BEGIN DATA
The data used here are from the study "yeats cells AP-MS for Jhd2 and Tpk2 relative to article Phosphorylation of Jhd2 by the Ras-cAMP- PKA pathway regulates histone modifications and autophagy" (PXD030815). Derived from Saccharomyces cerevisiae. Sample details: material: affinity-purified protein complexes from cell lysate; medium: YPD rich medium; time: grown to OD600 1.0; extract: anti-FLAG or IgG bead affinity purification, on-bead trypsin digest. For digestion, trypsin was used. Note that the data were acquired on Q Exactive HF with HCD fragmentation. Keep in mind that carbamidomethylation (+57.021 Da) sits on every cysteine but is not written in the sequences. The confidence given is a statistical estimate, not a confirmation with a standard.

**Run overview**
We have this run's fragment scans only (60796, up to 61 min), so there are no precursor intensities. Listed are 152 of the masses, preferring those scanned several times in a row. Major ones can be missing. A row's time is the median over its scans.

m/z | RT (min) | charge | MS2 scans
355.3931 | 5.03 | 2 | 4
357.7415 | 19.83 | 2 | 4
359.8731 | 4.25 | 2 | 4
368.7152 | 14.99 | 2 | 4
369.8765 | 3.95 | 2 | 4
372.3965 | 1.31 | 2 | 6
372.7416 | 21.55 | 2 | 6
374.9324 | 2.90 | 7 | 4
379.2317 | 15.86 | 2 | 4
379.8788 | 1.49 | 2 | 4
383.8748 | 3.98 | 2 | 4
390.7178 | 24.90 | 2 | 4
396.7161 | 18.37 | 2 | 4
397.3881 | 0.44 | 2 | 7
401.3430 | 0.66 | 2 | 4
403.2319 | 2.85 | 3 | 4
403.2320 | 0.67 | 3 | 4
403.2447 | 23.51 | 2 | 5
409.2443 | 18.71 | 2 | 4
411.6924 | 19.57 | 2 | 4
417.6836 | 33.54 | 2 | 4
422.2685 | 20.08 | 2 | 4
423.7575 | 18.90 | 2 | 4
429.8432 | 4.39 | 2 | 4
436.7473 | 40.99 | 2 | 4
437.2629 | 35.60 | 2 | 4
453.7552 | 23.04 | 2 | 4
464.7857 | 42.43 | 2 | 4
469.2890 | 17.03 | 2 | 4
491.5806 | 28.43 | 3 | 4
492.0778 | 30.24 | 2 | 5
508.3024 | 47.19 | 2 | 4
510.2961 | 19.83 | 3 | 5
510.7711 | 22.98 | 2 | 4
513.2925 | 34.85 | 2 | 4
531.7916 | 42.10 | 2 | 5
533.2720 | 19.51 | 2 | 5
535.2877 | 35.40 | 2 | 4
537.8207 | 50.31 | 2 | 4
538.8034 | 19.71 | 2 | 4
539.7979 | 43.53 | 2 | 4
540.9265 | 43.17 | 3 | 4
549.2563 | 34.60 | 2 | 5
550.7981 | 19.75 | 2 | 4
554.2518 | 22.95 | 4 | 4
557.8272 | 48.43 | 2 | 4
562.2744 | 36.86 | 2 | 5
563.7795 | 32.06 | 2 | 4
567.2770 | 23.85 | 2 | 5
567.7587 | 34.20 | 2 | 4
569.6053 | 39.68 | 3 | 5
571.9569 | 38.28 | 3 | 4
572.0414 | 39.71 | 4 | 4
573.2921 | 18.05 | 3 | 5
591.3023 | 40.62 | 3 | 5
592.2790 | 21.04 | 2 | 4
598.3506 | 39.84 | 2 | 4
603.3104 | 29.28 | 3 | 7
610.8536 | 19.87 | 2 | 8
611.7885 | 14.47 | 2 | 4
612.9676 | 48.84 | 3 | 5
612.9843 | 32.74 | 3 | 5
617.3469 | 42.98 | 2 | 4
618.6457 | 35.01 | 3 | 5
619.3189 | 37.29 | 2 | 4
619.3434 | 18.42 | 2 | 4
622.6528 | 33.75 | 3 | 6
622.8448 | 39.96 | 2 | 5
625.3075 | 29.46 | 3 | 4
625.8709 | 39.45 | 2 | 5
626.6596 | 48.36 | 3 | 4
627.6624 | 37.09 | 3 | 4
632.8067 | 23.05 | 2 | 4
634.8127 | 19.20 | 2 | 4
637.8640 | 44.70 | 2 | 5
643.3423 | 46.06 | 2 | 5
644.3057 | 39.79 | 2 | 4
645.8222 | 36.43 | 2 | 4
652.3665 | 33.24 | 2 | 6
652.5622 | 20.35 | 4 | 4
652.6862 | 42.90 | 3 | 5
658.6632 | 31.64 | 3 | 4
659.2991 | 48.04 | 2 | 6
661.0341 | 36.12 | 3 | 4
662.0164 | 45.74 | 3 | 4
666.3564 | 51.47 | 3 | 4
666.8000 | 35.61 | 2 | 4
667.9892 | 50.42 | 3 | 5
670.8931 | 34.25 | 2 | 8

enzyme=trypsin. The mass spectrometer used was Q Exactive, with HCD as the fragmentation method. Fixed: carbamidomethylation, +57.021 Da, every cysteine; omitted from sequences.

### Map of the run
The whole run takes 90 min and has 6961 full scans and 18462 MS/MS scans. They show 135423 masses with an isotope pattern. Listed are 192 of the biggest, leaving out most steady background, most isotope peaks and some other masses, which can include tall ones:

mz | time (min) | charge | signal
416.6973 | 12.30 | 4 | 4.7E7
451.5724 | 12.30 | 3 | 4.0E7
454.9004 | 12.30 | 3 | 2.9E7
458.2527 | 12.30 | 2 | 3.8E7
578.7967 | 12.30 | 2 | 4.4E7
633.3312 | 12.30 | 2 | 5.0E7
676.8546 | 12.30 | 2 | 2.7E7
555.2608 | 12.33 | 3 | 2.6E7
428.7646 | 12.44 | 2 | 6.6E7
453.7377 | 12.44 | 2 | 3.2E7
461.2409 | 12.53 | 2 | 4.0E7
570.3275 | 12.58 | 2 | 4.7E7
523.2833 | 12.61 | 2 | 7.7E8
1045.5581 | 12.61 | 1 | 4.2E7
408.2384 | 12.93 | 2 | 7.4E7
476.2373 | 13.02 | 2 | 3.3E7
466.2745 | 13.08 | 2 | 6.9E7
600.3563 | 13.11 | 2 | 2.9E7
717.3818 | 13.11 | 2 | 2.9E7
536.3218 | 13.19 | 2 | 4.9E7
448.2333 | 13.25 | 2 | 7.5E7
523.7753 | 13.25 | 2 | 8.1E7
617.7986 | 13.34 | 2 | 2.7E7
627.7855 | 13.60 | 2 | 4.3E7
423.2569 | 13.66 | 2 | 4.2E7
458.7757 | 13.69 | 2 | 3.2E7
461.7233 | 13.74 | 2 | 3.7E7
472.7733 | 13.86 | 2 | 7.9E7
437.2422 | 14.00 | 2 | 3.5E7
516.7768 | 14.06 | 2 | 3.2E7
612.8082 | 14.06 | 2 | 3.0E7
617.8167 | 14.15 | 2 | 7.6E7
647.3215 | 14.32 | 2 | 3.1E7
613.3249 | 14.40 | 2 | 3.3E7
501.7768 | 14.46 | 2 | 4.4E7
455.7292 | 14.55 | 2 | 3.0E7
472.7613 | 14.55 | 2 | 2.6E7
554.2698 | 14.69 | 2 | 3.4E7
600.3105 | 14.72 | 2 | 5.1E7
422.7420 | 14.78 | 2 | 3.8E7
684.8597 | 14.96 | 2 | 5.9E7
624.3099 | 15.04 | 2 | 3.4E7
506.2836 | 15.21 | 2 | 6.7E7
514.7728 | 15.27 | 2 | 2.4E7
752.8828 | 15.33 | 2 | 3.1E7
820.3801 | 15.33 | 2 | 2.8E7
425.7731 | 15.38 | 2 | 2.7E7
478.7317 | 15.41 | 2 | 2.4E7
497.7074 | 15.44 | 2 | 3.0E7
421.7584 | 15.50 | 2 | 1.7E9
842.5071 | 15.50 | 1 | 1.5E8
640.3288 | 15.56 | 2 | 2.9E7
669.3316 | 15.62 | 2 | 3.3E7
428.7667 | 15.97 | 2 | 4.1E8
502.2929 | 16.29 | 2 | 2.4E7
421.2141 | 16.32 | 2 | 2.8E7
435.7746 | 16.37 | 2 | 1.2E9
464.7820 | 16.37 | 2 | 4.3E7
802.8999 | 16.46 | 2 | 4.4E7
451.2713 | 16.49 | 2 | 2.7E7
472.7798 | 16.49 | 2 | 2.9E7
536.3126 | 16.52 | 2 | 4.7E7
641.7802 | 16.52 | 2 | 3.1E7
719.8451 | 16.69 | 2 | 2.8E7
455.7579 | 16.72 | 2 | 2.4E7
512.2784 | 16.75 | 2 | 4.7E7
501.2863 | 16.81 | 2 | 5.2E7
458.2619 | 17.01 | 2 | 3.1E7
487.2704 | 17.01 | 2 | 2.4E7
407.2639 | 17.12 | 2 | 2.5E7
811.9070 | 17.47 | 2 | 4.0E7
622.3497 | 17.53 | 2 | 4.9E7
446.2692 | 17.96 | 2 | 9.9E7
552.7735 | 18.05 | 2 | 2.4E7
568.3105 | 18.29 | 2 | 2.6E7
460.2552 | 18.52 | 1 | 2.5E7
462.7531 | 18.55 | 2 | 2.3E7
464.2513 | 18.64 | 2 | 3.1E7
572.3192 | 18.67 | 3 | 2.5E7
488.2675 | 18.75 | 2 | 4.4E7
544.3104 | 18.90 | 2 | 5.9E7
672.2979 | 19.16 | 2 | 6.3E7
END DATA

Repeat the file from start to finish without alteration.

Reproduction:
The data used here are from the study "yeats cells AP-MS for Jhd2 and Tpk2 relative to article Phosphorylation of Jhd2 by the Ras-cAMP- PKA pathway regulates histone modifications and autophagy" (PXD030815). Derived from Saccharomyces cerevisiae. Sample details: material: affinity-purified protein complexes from cell lysate; medium: YPD rich medium; time: grown to OD600 1.0; extract: anti-FLAG or IgG bead affinity purification, on-bead trypsin digest. For digestion, trypsin was used. Note that the data were acquired on Q Exactive HF with HCD fragmentation. Keep in mind that carbamidomethylation (+57.021 Da) sits on every cysteine but is not written in the sequences. The confidence given is a statistical estimate, not a confirmation with a standard.

**Run overview**
We have this run's fragment scans only (60796, up to 61 min), so there are no precursor intensities. Listed are 152 of the masses, preferring those scanned several times in a row. Major ones can be missing. A row's time is the median over its scans.

m/z | RT (min) | charge | MS2 scans
355.3931 | 5.03 | 2 | 4
357.7415 | 19.83 | 2 | 4
359.8731 | 4.25 | 2 | 4
368.7152 | 14.99 | 2 | 4
369.8765 | 3.95 | 2 | 4
372.3965 | 1.31 | 2 | 6
372.7416 | 21.55 | 2 | 6
374.9324 | 2.90 | 7 | 4
379.2317 | 15.86 | 2 | 4
379.8788 | 1.49 | 2 | 4
383.8748 | 3.98 | 2 | 4
390.7178 | 24.90 | 2 | 4
396.7161 | 18.37 | 2 | 4
397.3881 | 0.44 | 2 | 7
401.3430 | 0.66 | 2 | 4
403.2319 | 2.85 | 3 | 4
403.2320 | 0.67 | 3 | 4
403.2447 | 23.51 | 2 | 5
409.2443 | 18.71 | 2 | 4
411.6924 | 19.57 | 2 | 4
417.6836 | 33.54 | 2 | 4
422.2685 | 20.08 | 2 | 4
423.7575 | 18.90 | 2 | 4
429.8432 | 4.39 | 2 | 4
436.7473 | 40.99 | 2 | 4
437.2629 | 35.60 | 2 | 4
453.7552 | 23.04 | 2 | 4
464.7857 | 42.43 | 2 | 4
469.2890 | 17.03 | 2 | 4
491.5806 | 28.43 | 3 | 4
492.0778 | 30.24 | 2 | 5
508.3024 | 47.19 | 2 | 4
510.2961 | 19.83 | 3 | 5
510.7711 | 22.98 | 2 | 4
513.2925 | 34.85 | 2 | 4
531.7916 | 42.10 | 2 | 5
533.2720 | 19.51 | 2 | 5
535.2877 | 35.40 | 2 | 4
537.8207 | 50.31 | 2 | 4
538.8034 | 19.71 | 2 | 4
539.7979 | 43.53 | 2 | 4
540.9265 | 43.17 | 3 | 4
549.2563 | 34.60 | 2 | 5
550.7981 | 19.75 | 2 | 4
554.2518 | 22.95 | 4 | 4
557.8272 | 48.43 | 2 | 4
562.2744 | 36.86 | 2 | 5
563.7795 | 32.06 | 2 | 4
567.2770 | 23.85 | 2 | 5
567.7587 | 34.20 | 2 | 4
569.6053 | 39.68 | 3 | 5
571.9569 | 38.28 | 3 | 4
572.0414 | 39.71 | 4 | 4
573.2921 | 18.05 | 3 | 5
591.3023 | 40.62 | 3 | 5
592.2790 | 21.04 | 2 | 4
598.3506 | 39.84 | 2 | 4
603.3104 | 29.28 | 3 | 7
610.8536 | 19.87 | 2 | 8
611.7885 | 14.47 | 2 | 4
612.9676 | 48.84 | 3 | 5
612.9843 | 32.74 | 3 | 5
617.3469 | 42.98 | 2 | 4
618.6457 | 35.01 | 3 | 5
619.3189 | 37.29 | 2 | 4
619.3434 | 18.42 | 2 | 4
622.6528 | 33.75 | 3 | 6
622.8448 | 39.96 | 2 | 5
625.3075 | 29.46 | 3 | 4
625.8709 | 39.45 | 2 | 5
626.6596 | 48.36 | 3 | 4
627.6624 | 37.09 | 3 | 4
632.8067 | 23.05 | 2 | 4
634.8127 | 19.20 | 2 | 4
637.8640 | 44.70 | 2 | 5
643.3423 | 46.06 | 2 | 5
644.3057 | 39.79 | 2 | 4
645.8222 | 36.43 | 2 | 4
652.3665 | 33.24 | 2 | 6
652.5622 | 20.35 | 4 | 4
652.6862 | 42.90 | 3 | 5
658.6632 | 31.64 | 3 | 4
659.2991 | 48.04 | 2 | 6
661.0341 | 36.12 | 3 | 4
662.0164 | 45.74 | 3 | 4
666.3564 | 51.47 | 3 | 4
666.8000 | 35.61 | 2 | 4
667.9892 | 50.42 | 3 | 5
670.8931 | 34.25 | 2 | 8

enzyme=trypsin. The mass spectrometer used was Q Exactive, with HCD as the fragmentation method. Fixed: carbamidomethylation, +57.021 Da, every cysteine; omitted from sequences.

### Map of the run
The whole run takes 90 min and has 6961 full scans and 18462 MS/MS scans. They show 135423 masses with an isotope pattern. Listed are 192 of the biggest, leaving out most steady background, most isotope peaks and some other masses, which can include tall ones:

mz | time (min) | charge | signal
416.6973 | 12.30 | 4 | 4.7E7
451.5724 | 12.30 | 3 | 4.0E7
454.9004 | 12.30 | 3 | 2.9E7
458.2527 | 12.30 | 2 | 3.8E7
578.7967 | 12.30 | 2 | 4.4E7
633.3312 | 12.30 | 2 | 5.0E7
676.8546 | 12.30 | 2 | 2.7E7
555.2608 | 12.33 | 3 | 2.6E7
428.7646 | 12.44 | 2 | 6.6E7
453.7377 | 12.44 | 2 | 3.2E7
461.2409 | 12.53 | 2 | 4.0E7
570.3275 | 12.58 | 2 | 4.7E7
523.2833 | 12.61 | 2 | 7.7E8
1045.5581 | 12.61 | 1 | 4.2E7
408.2384 | 12.93 | 2 | 7.4E7
476.2373 | 13.02 | 2 | 3.3E7
466.2745 | 13.08 | 2 | 6.9E7
600.3563 | 13.11 | 2 | 2.9E7
717.3818 | 13.11 | 2 | 2.9E7
536.3218 | 13.19 | 2 | 4.9E7
448.2333 | 13.25 | 2 | 7.5E7
523.7753 | 13.25 | 2 | 8.1E7
617.7986 | 13.34 | 2 | 2.7E7
627.7855 | 13.60 | 2 | 4.3E7
423.2569 | 13.66 | 2 | 4.2E7
458.7757 | 13.69 | 2 | 3.2E7
461.7233 | 13.74 | 2 | 3.7E7
472.7733 | 13.86 | 2 | 7.9E7
437.2422 | 14.00 | 2 | 3.5E7
516.7768 | 14.06 | 2 | 3.2E7
612.8082 | 14.06 | 2 | 3.0E7
617.8167 | 14.15 | 2 | 7.6E7
647.3215 | 14.32 | 2 | 3.1E7
613.3249 | 14.40 | 2 | 3.3E7
501.7768 | 14.46 | 2 | 4.4E7
455.7292 | 14.55 | 2 | 3.0E7
472.7613 | 14.55 | 2 | 2.6E7
554.2698 | 14.69 | 2 | 3.4E7
600.3105 | 14.72 | 2 | 5.1E7
422.7420 | 14.78 | 2 | 3.8E7
684.8597 | 14.96 | 2 | 5.9E7
624.3099 | 15.04 | 2 | 3.4E7
506.2836 | 15.21 | 2 | 6.7E7
514.7728 | 15.27 | 2 | 2.4E7
752.8828 | 15.33 | 2 | 3.1E7
820.3801 | 15.33 | 2 | 2.8E7
425.7731 | 15.38 | 2 | 2.7E7
478.7317 | 15.41 | 2 | 2.4E7
497.7074 | 15.44 | 2 | 3.0E7
421.7584 | 15.50 | 2 | 1.7E9
842.5071 | 15.50 | 1 | 1.5E8
640.3288 | 15.56 | 2 | 2.9E7
669.3316 | 15.62 | 2 | 3.3E7
428.7667 | 15.97 | 2 | 4.1E8
502.2929 | 16.29 | 2 | 2.4E7
421.2141 | 16.32 | 2 | 2.8E7
435.7746 | 16.37 | 2 | 1.2E9
464.7820 | 16.37 | 2 | 4.3E7
802.8999 | 16.46 | 2 | 4.4E7
451.2713 | 16.49 | 2 | 2.7E7
472.7798 | 16.49 | 2 | 2.9E7
536.3126 | 16.52 | 2 | 4.7E7
641.7802 | 16.52 | 2 | 3.1E7
719.8451 | 16.69 | 2 | 2.8E7
455.7579 | 16.72 | 2 | 2.4E7
512.2784 | 16.75 | 2 | 4.7E7
501.2863 | 16.81 | 2 | 5.2E7
458.2619 | 17.01 | 2 | 3.1E7
487.2704 | 17.01 | 2 | 2.4E7
407.2639 | 17.12 | 2 | 2.5E7
811.9070 | 17.47 | 2 | 4.0E7
622.3497 | 17.53 | 2 | 4.9E7
446.2692 | 17.96 | 2 | 9.9E7
552.7735 | 18.05 | 2 | 2.4E7
568.3105 | 18.29 | 2 | 2.6E7
460.2552 | 18.52 | 1 | 2.5E7
462.7531 | 18.55 | 2 | 2.3E7
464.2513 | 18.64 | 2 | 3.1E7
572.3192 | 18.67 | 3 | 2.5E7
488.2675 | 18.75 | 2 | 4.4E7
544.3104 | 18.90 | 2 | 5.9E7
672.2979 | 19.16 | 2 | 6.3E7